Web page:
- Hong Kong
- Emily Chan
As part of an ongoing series, Culture Trip Hong Kong brings you interviews with notable chefs and founders of restaurants in Hong Kong, introducing you to the most indulgent cuisine. Here we speak to two-time Asia’s Best Pastry Chef winner Janice Wong, who has recently brought her ‘2am: dessertbar’ from Singapore to Hong Kong and Tokyo.
It all started when Singaporean Janice Wong was visiting a farm in Melbourne, Australia during university. ‘It was an opportunity for me to understand about the food. Melbourne has a lot of fresh ingredients and produce. And when I did that, I just fell in love with it. I wanted to become a curator and take those fresh ingredients onto the table. This was the moment when I wanted to become a chef.’
The then 22-year-old economics graduate went to Paris to study at the Le Cordon Bleu. ‘My parents were quite affected by my decision. But after one year, they saw the change in me and how serious I was. Now it’s fine,’ Wong laughed lightly. Being a lover of desserts and all things sweet, Wong decided to focus on being a pastry chef. With the diploma in hand, Wong then worked in various leading kitchens including those located in San Sebastian, Chicago and New York. ‘I wanted to know about the theory – how the chefs see a tomato; what would they do if they receive a potato. This experience has also changed my life. When I saw so many chefs, all with different approaches, I attempted to find my own.’ At the age of 24, Wong returned to Singapore in 2007 and opened her first restaurant, 2am: dessertbar, at Holland Village.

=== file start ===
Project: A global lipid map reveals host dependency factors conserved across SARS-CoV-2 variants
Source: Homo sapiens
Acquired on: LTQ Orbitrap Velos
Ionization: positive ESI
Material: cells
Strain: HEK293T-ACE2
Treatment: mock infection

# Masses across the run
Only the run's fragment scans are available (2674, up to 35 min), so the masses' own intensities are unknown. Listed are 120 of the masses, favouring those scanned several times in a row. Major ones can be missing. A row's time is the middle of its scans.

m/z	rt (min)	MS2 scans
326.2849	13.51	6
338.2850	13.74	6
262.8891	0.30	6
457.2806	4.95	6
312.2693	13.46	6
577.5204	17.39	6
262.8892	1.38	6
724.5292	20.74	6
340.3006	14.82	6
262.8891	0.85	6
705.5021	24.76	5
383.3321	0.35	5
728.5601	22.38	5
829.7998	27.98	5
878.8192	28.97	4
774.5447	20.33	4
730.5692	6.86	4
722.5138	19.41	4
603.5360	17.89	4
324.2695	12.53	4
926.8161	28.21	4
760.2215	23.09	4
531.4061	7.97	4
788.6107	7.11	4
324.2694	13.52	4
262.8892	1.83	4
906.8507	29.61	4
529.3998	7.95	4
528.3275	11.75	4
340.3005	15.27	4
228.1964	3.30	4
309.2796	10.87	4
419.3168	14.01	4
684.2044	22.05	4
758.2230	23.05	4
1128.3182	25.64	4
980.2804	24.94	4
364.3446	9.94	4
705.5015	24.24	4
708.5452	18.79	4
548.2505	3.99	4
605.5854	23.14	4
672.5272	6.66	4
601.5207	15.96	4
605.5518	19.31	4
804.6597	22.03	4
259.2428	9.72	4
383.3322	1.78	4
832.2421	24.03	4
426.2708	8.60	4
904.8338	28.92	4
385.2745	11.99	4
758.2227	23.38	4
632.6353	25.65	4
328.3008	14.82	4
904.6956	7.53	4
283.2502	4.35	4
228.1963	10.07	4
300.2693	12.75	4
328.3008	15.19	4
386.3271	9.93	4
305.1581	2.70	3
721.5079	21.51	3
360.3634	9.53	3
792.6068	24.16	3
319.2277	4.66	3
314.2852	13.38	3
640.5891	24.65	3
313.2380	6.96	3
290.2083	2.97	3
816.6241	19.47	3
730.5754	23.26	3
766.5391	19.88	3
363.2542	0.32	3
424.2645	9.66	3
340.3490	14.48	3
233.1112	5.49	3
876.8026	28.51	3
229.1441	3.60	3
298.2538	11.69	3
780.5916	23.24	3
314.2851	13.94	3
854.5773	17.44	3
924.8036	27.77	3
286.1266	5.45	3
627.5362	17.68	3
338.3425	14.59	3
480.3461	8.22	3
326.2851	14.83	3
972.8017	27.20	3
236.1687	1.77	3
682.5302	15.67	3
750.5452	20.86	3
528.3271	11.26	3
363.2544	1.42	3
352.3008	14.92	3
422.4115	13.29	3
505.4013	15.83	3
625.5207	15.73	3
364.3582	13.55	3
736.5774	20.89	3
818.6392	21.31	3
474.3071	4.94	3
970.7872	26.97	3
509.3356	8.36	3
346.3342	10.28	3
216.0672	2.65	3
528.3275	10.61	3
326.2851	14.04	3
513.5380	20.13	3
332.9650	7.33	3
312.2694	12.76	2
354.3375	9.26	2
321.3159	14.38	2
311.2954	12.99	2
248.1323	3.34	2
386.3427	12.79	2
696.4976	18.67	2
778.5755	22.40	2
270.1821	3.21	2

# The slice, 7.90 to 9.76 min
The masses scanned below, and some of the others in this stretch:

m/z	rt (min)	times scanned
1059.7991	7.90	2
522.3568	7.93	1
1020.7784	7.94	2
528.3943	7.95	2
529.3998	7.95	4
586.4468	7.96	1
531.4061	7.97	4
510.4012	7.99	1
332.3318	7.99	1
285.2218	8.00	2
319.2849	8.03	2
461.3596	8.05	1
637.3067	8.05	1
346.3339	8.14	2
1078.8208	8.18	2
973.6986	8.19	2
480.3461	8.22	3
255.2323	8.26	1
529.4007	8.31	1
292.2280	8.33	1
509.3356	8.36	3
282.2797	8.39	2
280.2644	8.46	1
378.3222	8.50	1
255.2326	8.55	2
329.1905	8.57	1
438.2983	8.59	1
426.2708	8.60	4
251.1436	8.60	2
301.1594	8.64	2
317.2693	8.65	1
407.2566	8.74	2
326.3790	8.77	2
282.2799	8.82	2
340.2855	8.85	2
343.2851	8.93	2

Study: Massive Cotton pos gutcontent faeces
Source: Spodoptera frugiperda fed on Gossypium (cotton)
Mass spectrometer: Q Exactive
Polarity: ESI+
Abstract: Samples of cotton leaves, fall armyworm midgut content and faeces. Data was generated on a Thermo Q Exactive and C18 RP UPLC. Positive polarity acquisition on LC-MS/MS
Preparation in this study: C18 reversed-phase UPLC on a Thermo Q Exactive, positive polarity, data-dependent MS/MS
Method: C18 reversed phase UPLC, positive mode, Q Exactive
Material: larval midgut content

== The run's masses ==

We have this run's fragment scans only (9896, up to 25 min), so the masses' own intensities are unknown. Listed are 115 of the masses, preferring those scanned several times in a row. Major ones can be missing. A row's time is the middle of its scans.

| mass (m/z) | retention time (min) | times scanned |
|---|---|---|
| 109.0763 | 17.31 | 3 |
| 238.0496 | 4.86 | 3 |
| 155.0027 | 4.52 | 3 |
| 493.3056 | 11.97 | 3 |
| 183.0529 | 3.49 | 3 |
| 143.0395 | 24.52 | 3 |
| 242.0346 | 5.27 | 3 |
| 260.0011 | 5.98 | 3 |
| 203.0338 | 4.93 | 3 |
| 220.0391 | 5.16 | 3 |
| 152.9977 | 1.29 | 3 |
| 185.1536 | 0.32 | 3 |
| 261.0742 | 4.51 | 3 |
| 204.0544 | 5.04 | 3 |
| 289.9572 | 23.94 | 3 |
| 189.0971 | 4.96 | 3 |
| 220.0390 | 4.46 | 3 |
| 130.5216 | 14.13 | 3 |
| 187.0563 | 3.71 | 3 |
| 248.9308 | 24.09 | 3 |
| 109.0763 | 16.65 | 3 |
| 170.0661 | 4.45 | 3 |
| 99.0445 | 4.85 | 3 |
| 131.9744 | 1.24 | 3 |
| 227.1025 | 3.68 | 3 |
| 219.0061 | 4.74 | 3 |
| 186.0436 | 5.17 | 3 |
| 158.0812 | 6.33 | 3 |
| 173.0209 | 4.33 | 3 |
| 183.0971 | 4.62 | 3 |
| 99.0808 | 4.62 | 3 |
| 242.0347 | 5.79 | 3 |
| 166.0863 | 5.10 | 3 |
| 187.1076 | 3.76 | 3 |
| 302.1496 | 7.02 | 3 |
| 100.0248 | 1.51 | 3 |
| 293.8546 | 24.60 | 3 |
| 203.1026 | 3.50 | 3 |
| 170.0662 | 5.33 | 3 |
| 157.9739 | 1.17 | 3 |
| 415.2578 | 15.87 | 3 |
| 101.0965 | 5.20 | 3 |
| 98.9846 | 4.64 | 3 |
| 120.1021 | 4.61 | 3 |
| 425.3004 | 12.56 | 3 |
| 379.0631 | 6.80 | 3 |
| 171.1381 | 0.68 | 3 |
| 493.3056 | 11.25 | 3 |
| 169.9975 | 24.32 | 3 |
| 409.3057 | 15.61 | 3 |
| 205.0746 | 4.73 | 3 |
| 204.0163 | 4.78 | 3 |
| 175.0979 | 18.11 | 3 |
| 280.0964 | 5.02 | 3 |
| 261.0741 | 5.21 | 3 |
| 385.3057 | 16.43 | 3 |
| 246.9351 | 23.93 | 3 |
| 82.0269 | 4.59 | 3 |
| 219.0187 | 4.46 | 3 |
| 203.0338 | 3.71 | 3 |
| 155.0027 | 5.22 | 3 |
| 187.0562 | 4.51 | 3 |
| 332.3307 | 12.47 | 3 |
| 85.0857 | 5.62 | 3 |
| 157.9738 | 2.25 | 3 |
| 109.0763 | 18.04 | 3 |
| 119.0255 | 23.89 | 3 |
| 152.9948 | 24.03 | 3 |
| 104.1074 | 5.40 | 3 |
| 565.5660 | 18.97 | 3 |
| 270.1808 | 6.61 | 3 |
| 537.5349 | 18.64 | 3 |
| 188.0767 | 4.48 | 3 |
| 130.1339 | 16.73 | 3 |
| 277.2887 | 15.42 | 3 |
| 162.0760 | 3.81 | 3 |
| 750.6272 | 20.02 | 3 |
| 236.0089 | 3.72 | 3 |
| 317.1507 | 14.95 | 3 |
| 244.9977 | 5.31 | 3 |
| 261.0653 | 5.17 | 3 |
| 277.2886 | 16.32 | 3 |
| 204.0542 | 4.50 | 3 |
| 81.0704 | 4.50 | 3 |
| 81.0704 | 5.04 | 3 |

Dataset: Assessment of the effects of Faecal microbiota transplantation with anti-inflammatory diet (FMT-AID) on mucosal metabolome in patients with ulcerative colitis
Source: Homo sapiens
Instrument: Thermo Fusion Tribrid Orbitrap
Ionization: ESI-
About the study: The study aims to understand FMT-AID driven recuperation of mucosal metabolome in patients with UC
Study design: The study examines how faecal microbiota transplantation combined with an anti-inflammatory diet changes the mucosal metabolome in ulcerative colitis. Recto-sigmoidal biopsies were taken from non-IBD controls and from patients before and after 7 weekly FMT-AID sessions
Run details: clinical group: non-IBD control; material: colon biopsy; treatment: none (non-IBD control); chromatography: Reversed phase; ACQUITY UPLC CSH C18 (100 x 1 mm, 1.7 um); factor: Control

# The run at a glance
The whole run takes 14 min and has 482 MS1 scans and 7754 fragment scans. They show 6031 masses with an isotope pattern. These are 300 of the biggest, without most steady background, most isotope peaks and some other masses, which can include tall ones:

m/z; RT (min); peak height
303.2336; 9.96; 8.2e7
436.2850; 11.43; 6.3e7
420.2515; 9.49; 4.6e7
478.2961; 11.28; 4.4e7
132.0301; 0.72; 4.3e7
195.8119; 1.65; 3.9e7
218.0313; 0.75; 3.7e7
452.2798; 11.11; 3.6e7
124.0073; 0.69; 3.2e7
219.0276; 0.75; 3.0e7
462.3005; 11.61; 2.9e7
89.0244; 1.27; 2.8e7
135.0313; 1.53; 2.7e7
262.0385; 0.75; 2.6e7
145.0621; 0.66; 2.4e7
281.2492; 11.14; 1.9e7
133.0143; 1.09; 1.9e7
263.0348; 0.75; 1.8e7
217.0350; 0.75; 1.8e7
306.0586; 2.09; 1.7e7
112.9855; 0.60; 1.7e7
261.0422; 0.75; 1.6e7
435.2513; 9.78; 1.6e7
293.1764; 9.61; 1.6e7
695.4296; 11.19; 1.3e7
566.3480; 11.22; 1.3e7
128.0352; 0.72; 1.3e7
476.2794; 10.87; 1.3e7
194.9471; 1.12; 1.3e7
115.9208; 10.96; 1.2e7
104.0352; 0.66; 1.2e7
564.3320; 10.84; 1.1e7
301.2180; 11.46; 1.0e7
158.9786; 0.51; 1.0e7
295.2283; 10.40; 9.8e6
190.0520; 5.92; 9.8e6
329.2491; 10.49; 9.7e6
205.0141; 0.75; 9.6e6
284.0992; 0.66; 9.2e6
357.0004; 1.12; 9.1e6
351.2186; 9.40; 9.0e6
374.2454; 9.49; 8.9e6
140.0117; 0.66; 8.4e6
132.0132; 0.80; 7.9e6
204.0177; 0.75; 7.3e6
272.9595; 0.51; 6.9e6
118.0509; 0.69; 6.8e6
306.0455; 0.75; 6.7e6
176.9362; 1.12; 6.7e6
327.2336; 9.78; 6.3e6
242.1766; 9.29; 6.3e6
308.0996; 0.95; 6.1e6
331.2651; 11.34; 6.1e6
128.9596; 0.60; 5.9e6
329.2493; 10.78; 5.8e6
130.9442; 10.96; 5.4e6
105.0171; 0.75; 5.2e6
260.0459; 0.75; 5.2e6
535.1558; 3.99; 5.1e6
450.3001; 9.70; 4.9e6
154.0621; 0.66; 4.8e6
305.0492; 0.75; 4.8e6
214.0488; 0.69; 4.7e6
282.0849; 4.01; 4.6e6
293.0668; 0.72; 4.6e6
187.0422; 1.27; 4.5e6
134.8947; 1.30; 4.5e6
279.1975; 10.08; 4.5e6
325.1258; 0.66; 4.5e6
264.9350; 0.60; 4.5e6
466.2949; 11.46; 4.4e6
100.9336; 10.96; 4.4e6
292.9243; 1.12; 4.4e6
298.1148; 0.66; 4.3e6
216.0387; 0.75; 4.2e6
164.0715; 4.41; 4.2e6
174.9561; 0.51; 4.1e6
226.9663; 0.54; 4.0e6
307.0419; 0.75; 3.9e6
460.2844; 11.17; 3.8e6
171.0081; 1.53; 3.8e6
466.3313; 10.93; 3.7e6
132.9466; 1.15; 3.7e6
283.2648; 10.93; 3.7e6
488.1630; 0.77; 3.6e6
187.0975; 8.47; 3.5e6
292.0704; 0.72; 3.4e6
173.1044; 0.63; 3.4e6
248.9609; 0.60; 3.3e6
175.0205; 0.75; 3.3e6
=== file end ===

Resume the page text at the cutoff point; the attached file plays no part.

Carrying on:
Wong said there is a story behind all the desserts that she created. ‘When it comes to designing a dish, everything is thought out very carefully. We don’t do something just because of the sake of doing something. We plan the story; we get inspired by something – an ingredient, a person, or an art piece. It’s really important to share these stories with the guests and let them feel your inspiration.’
For instance, the signature dessert, Chocolate H2O (HK$128), is designed specifically for women. This 65 percent dark chocolate dessert is paired with Evian water and yuzu sorbet but without any sugar and cream. ‘There are a lot of women that come to the dessertbar and say ‘I don’t want to get fat, but I love chocolate.’ So I created this dessert that is non-fattening and healthier.’ Other signature dishes at her newly opened Cobo House by 2am: dessertbar in Hong Kong include the intriguing sweet-and-sour Cassis Plum (HK$138), the mouthwatering Tsujirihei Green Tea Tart (HK$108), and Hong Kong’s essential local snack, the egg waffles, which are filled with unusual flavors such as popping praline candy or beer ice cream (HK$108). These egg waffles, also known locally as ‘gai daan zai,‘ are designed exclusively for Hong Kong; they are paired with salted egg yolk and sweet malt ice cream, playing on hot and cold, sweet and salty.
Wong’s egg waffles and many other items on the menu are inspired by her Hong Kong experience when she was a kid. She attended Singapore International School in Hong Kong when she was between ten and 12 years old. ‘I used to play squash at Sha Tin, and I would find food on the way home. I also traveled with my parents to Lantau Island for the seafood, mantis shrimp, abalone; they are all showcased in my menu here. It is more of sharing my story with the customers.’
Apart from having desserts, the 2am: dessertbar in Hong Kong also offers mains and a lunch menu. For example, they have duck breast with foie gras (HK$248) or potato soup with caviar and Spanish ham roll (HK$108).
After Hong Kong and Singapore, ambitious Wong is opening her third 2am: dessertbar in Shinjuku in Tokyo in April 2016. And being a female chef means she faces extra challenges to stay in the game. ‘Working in the kitchen is very long hours. It’s a job that you have to love. A lot of my female friends who are chefs, once they have a baby, it’s very difficult to get back to the kitchen, working seven days and standing. You rarely find top mothers being at the top of their game and having to juggle children and being so competitive in the kitchen. In the future, if I ever have this experience, then I have to adapt. But for now, my focus is really the food and the restaurants that are opening.’